A novel of Abraham Lincoln's life and career.
imber had undergone some planing and smoothing and his thought had been gently led into new and pleasant ways. Sarah's Uncle Rogers in Boston had kept them supplied with some of the best books and magazines of the time. These they had read aloud with keen enjoyment. Moreover, they remembered what they read and cherished and thought about it.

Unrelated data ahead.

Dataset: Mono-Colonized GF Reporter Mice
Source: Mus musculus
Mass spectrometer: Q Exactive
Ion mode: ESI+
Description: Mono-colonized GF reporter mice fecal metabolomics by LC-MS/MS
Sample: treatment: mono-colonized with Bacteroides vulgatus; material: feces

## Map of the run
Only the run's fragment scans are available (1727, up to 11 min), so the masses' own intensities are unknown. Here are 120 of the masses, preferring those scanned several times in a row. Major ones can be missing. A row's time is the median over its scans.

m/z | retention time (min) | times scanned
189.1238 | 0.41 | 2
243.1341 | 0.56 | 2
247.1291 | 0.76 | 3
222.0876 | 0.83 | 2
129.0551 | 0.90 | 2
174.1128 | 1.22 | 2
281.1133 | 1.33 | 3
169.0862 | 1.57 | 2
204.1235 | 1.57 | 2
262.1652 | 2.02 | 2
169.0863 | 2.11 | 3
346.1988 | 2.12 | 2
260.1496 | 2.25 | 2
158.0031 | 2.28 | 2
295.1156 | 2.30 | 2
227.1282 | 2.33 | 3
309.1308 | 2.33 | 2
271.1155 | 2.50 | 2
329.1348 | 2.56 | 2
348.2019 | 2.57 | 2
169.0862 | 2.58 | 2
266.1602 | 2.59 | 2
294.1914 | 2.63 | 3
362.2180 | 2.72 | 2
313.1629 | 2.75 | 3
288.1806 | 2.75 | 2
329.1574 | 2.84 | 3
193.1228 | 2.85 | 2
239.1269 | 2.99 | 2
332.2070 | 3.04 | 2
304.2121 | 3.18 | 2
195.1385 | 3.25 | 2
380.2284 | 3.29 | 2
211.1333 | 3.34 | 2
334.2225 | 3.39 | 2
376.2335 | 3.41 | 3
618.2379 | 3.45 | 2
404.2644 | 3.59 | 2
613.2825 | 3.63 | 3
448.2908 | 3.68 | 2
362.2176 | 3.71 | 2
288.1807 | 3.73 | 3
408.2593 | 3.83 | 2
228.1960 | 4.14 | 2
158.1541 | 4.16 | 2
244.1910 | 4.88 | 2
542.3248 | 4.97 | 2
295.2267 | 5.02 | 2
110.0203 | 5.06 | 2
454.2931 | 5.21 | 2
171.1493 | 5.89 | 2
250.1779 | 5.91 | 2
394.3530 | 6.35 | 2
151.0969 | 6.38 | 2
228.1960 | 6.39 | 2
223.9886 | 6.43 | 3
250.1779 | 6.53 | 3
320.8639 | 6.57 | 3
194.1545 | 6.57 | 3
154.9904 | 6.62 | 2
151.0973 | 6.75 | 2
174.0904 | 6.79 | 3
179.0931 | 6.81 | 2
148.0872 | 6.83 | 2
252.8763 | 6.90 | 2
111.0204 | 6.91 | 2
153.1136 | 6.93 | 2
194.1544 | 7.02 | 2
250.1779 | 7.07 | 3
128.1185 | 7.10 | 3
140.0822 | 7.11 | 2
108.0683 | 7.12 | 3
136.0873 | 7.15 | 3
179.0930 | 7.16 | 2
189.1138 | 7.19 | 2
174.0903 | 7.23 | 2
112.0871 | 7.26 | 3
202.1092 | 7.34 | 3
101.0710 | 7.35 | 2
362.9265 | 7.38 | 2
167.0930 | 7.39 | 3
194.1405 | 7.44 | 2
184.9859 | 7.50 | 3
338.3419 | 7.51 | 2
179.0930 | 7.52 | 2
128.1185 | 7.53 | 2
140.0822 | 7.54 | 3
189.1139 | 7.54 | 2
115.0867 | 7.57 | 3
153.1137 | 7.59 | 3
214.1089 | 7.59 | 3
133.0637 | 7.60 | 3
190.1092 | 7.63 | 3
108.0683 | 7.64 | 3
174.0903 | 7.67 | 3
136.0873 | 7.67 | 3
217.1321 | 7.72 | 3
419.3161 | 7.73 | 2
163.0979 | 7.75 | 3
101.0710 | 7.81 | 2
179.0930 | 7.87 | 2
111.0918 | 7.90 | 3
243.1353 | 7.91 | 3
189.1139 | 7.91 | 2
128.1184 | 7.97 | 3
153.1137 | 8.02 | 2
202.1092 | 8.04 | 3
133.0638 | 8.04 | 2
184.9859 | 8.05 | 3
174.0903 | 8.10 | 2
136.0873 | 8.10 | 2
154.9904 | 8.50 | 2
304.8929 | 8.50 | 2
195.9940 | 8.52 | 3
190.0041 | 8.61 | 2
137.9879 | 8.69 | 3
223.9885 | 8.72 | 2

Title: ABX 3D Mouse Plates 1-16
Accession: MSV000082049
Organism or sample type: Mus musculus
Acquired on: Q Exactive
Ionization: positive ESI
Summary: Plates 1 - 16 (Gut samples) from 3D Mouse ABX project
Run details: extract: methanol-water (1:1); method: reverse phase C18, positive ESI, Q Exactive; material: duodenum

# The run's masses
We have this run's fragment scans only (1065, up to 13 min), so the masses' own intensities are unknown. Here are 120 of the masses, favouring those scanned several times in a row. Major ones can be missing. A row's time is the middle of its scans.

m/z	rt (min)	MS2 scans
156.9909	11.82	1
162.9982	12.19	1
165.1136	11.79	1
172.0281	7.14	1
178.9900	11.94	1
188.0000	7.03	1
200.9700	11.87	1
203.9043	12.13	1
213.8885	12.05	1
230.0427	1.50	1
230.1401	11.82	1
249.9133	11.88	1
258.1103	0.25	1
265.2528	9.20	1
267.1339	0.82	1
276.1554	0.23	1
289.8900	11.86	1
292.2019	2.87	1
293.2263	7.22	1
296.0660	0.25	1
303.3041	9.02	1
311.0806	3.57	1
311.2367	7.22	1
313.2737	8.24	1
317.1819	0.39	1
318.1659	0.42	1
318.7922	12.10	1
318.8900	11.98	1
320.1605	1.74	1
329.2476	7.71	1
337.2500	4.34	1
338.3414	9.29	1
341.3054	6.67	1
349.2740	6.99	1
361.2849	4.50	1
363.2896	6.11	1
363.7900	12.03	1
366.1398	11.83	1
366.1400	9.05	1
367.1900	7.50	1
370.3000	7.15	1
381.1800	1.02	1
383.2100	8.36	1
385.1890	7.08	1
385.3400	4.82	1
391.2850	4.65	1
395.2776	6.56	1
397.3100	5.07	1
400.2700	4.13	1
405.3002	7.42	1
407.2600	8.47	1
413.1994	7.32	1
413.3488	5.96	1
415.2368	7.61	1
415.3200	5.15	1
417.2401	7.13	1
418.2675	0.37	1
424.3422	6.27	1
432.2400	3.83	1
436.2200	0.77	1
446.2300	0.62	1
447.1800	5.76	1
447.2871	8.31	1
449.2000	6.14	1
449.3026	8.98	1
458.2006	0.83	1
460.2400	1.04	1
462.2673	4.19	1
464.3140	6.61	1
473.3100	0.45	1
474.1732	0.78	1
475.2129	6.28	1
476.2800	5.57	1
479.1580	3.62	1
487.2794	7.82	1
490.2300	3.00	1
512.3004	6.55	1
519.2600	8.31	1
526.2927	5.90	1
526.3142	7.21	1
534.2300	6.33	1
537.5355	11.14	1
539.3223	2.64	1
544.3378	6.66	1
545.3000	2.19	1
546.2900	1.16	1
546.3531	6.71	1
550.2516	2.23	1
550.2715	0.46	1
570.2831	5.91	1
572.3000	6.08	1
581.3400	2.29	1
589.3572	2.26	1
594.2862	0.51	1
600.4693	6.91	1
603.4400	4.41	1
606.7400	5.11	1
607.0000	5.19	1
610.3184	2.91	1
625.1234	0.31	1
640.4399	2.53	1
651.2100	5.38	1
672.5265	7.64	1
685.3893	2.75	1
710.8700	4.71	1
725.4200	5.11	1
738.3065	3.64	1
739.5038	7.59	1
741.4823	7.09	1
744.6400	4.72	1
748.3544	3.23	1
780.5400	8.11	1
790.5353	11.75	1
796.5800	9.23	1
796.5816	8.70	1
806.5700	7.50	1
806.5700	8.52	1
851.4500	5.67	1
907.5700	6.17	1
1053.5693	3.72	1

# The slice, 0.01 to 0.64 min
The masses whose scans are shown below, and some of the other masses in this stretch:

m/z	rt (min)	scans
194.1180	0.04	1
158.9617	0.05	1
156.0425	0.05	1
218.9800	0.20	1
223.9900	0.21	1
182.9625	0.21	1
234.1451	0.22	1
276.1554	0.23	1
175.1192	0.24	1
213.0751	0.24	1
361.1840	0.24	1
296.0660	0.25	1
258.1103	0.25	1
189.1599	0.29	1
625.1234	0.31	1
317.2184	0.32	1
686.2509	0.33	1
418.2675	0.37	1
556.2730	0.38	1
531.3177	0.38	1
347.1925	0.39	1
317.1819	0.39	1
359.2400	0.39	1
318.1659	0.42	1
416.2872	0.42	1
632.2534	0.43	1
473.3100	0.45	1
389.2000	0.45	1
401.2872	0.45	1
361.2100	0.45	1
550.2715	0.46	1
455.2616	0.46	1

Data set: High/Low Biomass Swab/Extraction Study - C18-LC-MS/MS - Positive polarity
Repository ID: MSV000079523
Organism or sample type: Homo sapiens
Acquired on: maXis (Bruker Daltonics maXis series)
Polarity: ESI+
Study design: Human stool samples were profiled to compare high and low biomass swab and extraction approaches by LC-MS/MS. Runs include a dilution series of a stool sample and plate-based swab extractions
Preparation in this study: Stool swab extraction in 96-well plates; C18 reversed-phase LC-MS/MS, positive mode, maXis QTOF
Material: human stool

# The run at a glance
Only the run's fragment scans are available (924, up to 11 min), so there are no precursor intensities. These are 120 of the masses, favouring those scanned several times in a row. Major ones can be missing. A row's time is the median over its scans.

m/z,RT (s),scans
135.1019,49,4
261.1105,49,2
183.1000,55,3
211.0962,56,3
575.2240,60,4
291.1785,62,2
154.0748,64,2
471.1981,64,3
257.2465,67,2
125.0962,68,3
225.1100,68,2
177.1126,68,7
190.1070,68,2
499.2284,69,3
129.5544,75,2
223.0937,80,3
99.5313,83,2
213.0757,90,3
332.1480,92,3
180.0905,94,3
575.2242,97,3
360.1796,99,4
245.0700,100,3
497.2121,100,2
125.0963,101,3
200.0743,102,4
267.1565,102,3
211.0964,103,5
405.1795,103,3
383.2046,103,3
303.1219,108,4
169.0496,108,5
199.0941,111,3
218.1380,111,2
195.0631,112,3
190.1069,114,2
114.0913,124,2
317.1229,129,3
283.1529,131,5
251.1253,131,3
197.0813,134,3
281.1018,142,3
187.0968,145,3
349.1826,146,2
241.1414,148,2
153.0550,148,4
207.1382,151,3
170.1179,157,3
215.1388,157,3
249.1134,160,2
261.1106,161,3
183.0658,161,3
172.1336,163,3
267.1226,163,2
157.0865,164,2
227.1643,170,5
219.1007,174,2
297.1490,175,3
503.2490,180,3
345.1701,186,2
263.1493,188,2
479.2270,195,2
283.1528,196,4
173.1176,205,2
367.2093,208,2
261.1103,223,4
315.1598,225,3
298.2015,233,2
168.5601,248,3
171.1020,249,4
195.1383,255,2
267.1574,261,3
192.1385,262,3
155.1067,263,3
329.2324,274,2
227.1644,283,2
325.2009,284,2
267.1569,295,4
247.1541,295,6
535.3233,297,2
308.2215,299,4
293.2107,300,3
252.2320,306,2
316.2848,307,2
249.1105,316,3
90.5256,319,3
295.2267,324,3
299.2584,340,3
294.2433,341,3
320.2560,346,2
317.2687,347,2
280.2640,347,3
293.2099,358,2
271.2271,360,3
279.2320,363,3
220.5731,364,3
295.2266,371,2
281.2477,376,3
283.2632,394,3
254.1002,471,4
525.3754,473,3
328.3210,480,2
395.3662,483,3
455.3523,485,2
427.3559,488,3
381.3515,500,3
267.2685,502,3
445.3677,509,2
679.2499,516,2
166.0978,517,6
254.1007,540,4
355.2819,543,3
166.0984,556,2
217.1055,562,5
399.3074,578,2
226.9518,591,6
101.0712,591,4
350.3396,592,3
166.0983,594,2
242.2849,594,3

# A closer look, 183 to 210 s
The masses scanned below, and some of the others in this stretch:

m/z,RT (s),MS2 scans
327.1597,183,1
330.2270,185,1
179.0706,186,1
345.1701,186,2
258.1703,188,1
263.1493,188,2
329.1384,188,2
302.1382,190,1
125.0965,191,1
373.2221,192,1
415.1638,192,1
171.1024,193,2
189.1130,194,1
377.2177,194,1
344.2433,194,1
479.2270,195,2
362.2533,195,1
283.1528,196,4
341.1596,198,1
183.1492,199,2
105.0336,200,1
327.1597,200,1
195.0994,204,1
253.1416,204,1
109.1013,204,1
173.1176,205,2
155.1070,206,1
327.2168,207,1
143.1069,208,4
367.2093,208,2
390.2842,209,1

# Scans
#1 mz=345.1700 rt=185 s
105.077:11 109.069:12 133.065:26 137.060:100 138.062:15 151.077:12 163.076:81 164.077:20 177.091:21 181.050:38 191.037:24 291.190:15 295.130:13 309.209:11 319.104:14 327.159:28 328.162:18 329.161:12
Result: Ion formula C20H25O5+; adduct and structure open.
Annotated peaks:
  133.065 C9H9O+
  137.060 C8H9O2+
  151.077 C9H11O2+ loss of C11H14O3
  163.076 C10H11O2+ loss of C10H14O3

Let us take a look at them as they slowly leave the village of their birth. The wagon is covered with tent cloth drawn over hickory arches. They are sitting on a seat overlooking the oxen in the wagon front. Tears are streaming down the face of the woman. The man's head is bent. His elbows are resting on his knees; the hickory handle of his ox whip lies across his lap, the lash at his feet. He seems to be looking down at his boots, into the tops of which his trousers have been folded. He is a rugged, blond, bearded man with kindly blue eyes and a rather prominent nose. There is a striking expression of power in the head and shoulders of Samson Traylor. The breadth of h